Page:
... When I finally emerged from the bedroom, famished, I raided the refrigerator in search of food. Joe and I took turns feeding each other alternate bites of a cold pork chop and fresh grapes. By the time he was ready to head to our store in Manhattan I’d prepared a quick dinner and packed him a meal to take along.

It was just like old times.

The doorbell rang. The peep hole framed a mop of jet black silky curls topping exotic features that were now contorted in a bugged-eye funny face.

It’s Annie and her goofy self.

I opened the door for her, still naked under the towel wrapped around me.

Annie lived one floor down in the building and constantly ran up and down to borrow one thing or another that single and busy young people don’t bother to buy for their apartments. She was returning some household utensils that she’d taken earlier that day—she was a literal example of the neighbor who asks to borrow a cup of sugar.

Joe was on his way out. He kissed me goodbye and left. I put on some clothes and came back to the dining table to finish my dinner.

“Huh, Ahem!” Annie cleared her throat while giving me a quizzical look. “What’s going on Dani?” she asked.

“Well, you know …” I trailed off, not sure how to explain what happened.

“Dani?” she pressed on.

“I don’t know what I’m doing. I am not sure what to do,” I confessed.

“I know it’s hard for you but you have to make up your mind,” she said. “He’s not doing anything to correct the situation with Samantha.”

Annie started out as Joe’s friend and for a while worked with us in the store. The two of us hit it off and over time developed a friendship. She was aware of my turmoil; I had shared with her my thus far unsuccessful attempts to break off from Joe.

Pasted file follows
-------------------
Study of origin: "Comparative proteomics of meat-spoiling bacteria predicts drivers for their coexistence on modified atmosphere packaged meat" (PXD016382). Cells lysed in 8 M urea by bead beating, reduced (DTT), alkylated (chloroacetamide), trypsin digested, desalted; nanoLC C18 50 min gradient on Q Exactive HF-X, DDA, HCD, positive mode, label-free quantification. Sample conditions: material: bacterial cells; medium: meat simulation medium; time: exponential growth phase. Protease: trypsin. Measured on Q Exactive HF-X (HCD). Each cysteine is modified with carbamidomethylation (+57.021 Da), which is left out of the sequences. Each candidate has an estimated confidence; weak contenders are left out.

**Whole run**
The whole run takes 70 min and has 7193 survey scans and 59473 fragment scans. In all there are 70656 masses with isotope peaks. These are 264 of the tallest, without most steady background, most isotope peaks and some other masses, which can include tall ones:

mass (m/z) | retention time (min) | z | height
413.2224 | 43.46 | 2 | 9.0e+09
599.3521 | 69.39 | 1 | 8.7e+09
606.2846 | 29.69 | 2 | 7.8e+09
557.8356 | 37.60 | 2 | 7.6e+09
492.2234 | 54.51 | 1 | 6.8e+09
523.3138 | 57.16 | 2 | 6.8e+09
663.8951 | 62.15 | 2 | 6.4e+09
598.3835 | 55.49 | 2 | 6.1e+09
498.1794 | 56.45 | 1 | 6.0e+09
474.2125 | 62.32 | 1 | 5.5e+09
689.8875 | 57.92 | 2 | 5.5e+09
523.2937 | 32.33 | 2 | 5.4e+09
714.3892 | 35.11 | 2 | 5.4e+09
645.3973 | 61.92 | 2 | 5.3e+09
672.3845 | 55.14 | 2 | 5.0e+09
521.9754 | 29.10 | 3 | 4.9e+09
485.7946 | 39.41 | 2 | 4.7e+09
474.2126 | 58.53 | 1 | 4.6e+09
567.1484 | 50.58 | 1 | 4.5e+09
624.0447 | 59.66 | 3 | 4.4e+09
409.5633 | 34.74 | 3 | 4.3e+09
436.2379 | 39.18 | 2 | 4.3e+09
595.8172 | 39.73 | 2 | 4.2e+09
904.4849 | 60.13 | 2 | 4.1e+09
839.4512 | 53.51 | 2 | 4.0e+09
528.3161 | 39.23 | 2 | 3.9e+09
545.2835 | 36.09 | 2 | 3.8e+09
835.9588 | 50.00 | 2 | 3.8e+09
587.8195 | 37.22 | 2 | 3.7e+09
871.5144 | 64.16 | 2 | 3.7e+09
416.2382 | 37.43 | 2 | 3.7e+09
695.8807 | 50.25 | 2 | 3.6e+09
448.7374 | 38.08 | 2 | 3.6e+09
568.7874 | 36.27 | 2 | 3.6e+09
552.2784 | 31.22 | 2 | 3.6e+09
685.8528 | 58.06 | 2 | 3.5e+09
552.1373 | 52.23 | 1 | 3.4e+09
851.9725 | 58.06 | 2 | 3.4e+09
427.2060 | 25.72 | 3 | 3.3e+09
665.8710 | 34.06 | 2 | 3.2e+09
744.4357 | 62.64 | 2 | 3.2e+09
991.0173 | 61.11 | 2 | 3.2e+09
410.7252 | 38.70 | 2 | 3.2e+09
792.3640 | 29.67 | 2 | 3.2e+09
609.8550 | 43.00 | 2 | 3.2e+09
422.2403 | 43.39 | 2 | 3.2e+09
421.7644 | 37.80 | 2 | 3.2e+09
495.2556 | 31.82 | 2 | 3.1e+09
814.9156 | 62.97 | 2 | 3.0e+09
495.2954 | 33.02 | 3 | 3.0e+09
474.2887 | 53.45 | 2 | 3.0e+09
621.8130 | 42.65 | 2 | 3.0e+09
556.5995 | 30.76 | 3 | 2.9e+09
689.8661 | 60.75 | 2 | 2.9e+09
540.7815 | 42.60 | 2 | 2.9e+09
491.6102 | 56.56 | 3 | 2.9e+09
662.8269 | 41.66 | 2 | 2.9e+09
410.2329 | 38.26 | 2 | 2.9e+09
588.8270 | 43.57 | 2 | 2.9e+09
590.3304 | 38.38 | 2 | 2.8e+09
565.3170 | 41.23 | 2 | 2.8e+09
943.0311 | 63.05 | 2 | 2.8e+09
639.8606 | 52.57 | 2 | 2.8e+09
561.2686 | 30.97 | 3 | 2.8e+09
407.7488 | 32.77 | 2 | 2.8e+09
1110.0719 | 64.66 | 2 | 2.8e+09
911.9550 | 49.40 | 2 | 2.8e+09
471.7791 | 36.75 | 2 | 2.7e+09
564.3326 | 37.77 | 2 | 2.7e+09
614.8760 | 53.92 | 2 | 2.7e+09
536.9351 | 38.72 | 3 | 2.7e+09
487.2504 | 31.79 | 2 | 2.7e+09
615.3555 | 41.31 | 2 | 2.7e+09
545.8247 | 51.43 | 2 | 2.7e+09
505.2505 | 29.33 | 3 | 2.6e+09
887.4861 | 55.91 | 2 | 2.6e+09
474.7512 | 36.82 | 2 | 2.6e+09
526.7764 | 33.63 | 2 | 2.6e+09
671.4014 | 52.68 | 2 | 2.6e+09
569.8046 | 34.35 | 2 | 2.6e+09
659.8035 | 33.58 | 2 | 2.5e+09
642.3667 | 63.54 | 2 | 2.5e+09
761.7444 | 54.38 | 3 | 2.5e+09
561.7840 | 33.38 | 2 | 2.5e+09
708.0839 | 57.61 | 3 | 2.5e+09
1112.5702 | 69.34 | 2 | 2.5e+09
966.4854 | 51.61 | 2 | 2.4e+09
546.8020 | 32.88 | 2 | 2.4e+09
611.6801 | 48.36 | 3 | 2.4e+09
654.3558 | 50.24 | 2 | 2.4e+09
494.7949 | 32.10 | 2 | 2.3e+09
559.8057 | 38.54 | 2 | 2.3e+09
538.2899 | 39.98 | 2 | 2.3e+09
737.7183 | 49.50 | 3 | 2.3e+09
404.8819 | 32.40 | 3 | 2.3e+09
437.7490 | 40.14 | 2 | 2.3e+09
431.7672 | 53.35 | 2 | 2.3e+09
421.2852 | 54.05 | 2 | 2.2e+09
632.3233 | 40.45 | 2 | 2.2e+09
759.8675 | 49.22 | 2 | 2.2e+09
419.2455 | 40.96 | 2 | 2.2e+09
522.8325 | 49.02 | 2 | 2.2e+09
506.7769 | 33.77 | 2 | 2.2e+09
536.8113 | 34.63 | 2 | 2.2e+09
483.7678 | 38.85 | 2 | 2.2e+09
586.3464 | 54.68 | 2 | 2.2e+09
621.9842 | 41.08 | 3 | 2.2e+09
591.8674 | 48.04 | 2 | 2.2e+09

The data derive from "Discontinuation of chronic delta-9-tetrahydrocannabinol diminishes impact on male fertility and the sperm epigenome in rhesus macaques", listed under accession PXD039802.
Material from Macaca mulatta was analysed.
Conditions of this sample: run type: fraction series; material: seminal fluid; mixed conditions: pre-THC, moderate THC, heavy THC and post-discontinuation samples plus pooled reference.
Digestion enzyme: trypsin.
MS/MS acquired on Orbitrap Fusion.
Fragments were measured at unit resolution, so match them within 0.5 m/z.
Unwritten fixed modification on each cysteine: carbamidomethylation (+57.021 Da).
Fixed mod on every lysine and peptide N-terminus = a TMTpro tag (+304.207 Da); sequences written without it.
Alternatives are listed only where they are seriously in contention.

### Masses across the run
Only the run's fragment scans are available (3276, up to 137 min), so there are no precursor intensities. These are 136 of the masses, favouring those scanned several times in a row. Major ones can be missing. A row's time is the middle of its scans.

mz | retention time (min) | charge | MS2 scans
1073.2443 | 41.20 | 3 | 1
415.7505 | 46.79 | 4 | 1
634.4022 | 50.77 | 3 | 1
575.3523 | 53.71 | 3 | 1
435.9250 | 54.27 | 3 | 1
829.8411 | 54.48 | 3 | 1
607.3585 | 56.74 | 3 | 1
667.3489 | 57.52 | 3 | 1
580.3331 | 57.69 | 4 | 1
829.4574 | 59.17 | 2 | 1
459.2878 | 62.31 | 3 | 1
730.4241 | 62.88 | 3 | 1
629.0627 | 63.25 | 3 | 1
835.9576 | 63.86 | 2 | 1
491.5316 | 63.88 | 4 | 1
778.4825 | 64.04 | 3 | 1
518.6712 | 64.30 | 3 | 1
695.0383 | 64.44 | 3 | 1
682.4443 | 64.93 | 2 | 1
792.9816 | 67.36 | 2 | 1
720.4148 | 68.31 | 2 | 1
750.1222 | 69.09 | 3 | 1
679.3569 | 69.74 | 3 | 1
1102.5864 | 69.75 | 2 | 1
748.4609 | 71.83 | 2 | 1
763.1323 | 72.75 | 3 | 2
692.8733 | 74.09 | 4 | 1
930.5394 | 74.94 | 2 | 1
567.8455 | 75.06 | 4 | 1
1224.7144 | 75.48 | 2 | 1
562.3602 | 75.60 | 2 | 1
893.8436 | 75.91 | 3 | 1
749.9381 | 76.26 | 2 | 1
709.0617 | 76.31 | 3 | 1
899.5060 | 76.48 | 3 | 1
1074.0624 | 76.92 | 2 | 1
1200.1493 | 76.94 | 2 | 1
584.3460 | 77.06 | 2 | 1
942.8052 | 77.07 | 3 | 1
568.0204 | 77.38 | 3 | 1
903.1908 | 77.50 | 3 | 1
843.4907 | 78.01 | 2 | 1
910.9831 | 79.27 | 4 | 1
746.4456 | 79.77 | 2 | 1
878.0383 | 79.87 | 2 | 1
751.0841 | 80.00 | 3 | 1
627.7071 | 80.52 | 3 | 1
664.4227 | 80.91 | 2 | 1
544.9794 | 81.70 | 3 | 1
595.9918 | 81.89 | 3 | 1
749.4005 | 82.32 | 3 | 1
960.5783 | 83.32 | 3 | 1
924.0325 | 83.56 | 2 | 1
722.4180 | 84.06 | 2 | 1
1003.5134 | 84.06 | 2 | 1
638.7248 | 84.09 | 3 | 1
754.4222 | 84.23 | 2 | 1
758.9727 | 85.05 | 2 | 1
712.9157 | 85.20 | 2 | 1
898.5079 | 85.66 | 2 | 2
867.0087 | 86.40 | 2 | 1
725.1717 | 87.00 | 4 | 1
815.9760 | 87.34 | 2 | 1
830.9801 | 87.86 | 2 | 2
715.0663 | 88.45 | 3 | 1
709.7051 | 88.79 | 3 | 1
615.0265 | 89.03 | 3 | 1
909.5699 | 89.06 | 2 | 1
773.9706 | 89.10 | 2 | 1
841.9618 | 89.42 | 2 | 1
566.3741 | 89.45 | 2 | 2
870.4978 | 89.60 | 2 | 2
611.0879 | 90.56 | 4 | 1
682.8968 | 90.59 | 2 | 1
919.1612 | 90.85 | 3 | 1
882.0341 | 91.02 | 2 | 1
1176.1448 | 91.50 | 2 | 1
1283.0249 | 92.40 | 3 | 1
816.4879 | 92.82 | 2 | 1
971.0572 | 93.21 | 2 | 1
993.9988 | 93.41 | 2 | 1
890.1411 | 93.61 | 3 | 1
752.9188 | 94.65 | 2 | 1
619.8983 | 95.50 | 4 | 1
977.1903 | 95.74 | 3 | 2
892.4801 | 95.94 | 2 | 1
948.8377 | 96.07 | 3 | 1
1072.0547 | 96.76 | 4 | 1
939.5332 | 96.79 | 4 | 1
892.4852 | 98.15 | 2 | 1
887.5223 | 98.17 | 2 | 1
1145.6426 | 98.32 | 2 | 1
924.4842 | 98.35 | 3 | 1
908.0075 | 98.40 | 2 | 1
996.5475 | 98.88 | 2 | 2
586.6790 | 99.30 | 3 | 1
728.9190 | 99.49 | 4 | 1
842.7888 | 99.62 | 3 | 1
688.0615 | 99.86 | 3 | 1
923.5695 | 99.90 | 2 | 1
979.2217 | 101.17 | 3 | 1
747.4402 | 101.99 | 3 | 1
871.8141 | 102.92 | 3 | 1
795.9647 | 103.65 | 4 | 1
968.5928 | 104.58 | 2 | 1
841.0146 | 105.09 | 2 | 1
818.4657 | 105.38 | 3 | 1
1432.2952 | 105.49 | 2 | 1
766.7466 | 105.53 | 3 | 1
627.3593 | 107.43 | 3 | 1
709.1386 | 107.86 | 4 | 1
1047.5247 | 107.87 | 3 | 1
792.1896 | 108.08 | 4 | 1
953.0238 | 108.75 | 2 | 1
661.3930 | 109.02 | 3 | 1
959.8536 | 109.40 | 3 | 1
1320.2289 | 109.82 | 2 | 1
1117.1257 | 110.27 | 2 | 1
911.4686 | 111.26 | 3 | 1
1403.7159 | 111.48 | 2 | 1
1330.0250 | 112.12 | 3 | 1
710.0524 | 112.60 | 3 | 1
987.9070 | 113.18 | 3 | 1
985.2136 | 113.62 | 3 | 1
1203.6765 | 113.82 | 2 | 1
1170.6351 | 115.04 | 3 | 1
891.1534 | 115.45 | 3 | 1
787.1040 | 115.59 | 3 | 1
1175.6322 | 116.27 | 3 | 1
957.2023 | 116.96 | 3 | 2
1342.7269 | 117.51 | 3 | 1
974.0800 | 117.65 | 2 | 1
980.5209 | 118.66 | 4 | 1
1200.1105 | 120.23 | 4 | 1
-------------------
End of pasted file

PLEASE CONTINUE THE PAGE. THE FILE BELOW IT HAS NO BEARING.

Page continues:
When I confided in her that Joe was having an affair, she conducted her own investigation and approached Samantha, Joe’s new flame, who bragged to her that she was indeed involved with him. Joe was his usual callous self when Annie tried to confirm this with him.

“Do you remember what I told you happened when I confronted Joe about his affair?” she said.

“What?” I asked, my mind now mired in my own confusion. “Oh! Yeah …”

“Let me remind you Dani,” she continued, attempting to bring me back to reality. “I said to him, ‘Joe if you are involved with Samantha; what about Danielle? How does she feel about all this?’ He wasn’t concerned about you. He dismissed the issue with a comment that you knew about the whole thing and you were cool with it.”

“The sick pig! How could I be cool with that?” I said, anger raising my voice a few decibels.

“Dani, Joe is a master manipulator and the only person he really cares about is himself. He. Is. Not. Going. To. Change!” She enunciated each word with the emphasis used to teach a complex theory. “You have to leave Dani, for your own good.”

I knew the scenario displayed before her when she walked in minutes earlier proved her point. I cupped my forehead in my right palm, defeated.

“Oh my God, how am I going to do this?” I said in a weak voice.

She stood up and put her arms around me in a bear hug.

“You have to be strong,” she pleaded. “The only way to do it is to make a clean break.” ...